Two things are quite important here:

- I've never found X's used for beer names before 1800;
- X was used for other types of beer than Mild in the 19th century.

I'm pretty sure that X wasn't used until several centuries after the last monks had been driven from Burton. And as to it originating in London in reference to a dagger on the city's coat of arms, well, that's such obvious rubbish, I won't waste any more words on it.

Unless, of course, Mr. Cannon is taking the piss. I'm tempted to believe that when he talks about it possibly originating in Babylon. Based on what evidence? That they had writing of some sort.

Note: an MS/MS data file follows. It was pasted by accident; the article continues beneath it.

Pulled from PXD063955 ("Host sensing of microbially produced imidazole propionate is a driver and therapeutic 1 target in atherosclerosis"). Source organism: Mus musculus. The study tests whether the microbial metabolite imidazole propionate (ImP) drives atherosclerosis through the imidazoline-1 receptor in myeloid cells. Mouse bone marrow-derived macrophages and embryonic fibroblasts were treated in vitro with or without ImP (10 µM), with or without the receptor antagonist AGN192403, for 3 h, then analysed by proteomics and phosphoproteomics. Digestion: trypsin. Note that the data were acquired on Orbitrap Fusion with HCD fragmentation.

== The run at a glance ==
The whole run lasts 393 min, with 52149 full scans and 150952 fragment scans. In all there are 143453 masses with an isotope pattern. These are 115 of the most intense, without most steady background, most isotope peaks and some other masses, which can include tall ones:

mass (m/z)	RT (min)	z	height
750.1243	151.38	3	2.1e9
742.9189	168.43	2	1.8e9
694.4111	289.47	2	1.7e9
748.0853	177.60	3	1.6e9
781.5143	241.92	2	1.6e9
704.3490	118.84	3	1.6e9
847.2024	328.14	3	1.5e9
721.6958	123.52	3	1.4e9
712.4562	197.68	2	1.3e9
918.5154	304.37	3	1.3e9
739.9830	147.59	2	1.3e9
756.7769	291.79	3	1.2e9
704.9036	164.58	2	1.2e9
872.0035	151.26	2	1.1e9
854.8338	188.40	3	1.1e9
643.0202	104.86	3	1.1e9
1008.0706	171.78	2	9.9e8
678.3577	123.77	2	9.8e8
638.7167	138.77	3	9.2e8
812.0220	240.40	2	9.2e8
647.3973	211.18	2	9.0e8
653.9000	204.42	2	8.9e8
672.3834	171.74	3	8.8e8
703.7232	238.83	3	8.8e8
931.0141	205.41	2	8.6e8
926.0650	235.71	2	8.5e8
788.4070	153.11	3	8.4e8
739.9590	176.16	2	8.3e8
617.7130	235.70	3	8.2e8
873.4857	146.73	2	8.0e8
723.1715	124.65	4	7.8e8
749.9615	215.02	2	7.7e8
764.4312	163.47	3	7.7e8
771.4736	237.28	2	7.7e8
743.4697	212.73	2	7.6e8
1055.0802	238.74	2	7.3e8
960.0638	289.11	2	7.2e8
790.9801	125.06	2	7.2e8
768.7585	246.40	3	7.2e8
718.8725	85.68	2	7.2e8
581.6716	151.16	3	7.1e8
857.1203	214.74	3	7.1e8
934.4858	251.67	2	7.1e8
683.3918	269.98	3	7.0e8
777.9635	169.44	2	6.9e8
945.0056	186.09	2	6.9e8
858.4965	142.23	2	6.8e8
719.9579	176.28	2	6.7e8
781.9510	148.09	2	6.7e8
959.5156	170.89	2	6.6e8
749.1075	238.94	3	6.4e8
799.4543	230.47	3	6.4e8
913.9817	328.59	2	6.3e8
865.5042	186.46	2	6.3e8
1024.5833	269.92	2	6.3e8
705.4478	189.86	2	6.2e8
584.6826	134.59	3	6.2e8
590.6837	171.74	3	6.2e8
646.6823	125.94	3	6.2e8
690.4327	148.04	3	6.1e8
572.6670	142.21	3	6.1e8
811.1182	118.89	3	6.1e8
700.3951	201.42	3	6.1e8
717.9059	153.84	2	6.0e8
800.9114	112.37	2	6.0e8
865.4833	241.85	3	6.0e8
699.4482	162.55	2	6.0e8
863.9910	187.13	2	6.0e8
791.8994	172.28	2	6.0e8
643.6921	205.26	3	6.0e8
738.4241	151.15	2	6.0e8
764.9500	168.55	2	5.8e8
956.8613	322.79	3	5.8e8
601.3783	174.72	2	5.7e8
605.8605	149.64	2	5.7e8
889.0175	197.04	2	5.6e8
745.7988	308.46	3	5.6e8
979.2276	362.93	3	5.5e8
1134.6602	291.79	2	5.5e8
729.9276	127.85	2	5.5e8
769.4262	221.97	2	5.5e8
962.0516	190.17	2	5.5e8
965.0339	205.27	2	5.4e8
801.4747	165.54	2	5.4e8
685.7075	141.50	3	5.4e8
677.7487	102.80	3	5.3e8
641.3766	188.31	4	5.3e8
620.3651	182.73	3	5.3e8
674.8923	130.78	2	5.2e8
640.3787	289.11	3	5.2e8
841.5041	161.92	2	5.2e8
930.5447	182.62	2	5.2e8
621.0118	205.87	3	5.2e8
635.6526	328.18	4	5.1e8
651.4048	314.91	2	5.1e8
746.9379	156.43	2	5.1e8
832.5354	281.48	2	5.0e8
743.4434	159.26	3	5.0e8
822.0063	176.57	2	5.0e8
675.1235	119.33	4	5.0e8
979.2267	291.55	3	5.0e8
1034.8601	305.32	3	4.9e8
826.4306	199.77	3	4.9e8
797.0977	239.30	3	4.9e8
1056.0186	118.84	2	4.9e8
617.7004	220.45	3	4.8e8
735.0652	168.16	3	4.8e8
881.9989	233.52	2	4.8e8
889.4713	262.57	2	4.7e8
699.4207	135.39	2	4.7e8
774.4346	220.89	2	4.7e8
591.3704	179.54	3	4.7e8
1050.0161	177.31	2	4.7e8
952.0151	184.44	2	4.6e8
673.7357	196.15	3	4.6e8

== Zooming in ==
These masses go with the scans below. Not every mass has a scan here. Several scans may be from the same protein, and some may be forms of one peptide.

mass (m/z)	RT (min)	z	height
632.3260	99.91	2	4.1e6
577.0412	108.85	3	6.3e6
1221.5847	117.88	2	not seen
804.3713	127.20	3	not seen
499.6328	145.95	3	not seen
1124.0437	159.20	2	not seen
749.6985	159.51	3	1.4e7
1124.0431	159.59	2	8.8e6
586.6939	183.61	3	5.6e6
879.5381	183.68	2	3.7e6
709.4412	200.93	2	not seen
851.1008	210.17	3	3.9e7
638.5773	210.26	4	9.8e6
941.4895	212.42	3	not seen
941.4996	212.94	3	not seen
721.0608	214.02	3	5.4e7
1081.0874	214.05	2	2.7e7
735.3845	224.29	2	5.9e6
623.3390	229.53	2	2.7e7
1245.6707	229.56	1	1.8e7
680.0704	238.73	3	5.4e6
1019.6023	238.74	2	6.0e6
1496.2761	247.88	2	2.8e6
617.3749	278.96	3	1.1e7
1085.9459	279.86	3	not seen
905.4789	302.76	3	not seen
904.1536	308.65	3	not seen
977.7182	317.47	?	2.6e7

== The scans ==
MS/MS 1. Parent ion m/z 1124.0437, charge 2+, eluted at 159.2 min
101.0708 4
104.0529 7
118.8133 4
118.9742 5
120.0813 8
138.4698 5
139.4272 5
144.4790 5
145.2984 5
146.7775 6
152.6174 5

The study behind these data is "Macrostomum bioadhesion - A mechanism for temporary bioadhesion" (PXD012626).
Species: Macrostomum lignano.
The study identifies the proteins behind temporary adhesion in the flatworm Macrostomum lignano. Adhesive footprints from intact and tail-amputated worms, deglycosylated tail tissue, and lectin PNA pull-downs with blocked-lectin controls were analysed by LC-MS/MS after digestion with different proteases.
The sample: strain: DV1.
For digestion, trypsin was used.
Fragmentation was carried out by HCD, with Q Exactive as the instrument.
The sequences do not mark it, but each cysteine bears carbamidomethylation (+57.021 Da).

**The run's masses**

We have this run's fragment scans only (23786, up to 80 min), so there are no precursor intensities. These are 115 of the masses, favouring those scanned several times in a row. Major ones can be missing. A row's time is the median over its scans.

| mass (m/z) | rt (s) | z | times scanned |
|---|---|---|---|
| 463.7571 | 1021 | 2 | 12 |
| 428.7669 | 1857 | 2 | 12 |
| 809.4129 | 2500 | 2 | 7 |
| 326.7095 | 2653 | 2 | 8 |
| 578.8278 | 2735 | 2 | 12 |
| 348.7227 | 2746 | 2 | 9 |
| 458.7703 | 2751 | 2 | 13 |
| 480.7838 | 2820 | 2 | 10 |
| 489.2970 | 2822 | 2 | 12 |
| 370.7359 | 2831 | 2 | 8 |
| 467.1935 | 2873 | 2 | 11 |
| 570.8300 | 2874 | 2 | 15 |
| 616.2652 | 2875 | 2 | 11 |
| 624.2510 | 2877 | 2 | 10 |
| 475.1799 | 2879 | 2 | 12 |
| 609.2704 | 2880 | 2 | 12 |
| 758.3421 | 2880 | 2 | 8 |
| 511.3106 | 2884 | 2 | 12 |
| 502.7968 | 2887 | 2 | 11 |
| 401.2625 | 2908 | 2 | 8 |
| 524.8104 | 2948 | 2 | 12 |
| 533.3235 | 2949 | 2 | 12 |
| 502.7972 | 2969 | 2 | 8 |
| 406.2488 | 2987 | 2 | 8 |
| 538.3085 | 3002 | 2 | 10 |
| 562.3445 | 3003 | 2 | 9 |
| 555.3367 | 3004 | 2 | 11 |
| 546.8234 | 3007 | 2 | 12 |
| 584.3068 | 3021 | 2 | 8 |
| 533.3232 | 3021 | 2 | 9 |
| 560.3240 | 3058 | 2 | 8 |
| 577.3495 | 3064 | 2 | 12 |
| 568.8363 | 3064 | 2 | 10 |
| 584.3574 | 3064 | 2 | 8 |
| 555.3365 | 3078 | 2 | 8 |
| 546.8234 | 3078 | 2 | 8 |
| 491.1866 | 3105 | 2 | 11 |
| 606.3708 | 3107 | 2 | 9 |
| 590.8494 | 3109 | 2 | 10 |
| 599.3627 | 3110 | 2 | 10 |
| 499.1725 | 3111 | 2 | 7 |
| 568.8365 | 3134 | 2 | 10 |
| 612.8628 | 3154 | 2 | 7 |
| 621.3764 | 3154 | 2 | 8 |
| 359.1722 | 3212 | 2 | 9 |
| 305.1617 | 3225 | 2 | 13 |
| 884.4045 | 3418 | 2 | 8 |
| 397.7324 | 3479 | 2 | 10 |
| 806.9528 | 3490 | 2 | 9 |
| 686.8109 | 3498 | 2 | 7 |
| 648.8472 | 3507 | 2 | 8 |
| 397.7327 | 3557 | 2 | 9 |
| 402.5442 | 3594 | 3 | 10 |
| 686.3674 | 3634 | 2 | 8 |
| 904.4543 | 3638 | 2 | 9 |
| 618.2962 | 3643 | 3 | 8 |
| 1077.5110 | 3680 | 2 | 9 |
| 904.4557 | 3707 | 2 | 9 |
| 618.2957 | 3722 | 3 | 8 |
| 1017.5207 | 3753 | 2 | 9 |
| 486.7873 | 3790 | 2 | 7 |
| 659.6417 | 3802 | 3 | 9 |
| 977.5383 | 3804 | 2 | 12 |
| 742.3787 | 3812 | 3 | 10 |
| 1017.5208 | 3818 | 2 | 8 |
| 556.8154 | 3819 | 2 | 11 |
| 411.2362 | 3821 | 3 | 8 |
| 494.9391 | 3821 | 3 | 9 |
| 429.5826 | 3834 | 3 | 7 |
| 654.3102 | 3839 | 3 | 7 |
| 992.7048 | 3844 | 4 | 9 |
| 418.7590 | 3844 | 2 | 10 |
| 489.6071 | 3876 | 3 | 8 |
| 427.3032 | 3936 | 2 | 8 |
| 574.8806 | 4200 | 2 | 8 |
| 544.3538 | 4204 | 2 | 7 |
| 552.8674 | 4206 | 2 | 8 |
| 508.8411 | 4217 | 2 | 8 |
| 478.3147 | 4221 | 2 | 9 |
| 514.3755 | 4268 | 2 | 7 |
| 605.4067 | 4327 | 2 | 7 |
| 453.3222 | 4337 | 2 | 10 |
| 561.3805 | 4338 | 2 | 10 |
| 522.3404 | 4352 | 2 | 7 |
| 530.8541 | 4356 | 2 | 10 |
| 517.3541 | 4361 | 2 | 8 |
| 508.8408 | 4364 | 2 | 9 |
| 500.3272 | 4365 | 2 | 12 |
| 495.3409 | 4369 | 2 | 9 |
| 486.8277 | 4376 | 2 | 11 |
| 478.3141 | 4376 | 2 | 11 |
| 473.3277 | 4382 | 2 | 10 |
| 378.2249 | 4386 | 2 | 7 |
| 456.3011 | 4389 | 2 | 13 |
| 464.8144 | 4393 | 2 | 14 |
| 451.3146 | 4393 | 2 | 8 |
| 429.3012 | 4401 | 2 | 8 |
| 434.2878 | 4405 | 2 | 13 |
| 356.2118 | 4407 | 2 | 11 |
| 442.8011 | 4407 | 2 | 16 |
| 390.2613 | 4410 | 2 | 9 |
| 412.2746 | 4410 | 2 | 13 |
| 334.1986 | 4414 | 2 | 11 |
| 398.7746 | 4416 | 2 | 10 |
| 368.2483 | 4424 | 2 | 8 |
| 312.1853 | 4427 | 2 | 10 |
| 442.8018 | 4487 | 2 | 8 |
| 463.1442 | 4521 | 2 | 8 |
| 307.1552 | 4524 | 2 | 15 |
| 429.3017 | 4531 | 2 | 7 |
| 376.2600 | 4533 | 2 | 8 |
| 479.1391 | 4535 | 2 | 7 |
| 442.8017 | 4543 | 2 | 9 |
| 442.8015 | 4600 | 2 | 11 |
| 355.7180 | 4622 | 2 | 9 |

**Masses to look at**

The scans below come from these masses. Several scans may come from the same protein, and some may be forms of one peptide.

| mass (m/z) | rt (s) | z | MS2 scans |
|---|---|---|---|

I'm quite shocked by the final sentences. Yes, he said the term might be of comparatively recent origin. But as to it being a mark showing how close the beer was to being ready, surely someone in the industry must have known better. Afterall, there were still beers called XX, XXX and XXXX when he wrote the piece. It's obvious that the X's are an indication of strength, not readiness.

What is the origin of X's? I don't know for certain, but I suspect it comes from the period before 1830 where there were two tax categories for beer, Table Beer and Strong Beer. I know that barrels of Table Beer had (on orders of the Excise) to be marked with a T. X seems to have been the mark for Strong Beer. It could possibly come from the rate of tax - 10 shillings per barrel - on Strong Beer. Or it could just be an easy mark to make with a piece of chalk.

As I keep telling you, nothing's new. Not even crap beer history.


Gary Gillman said...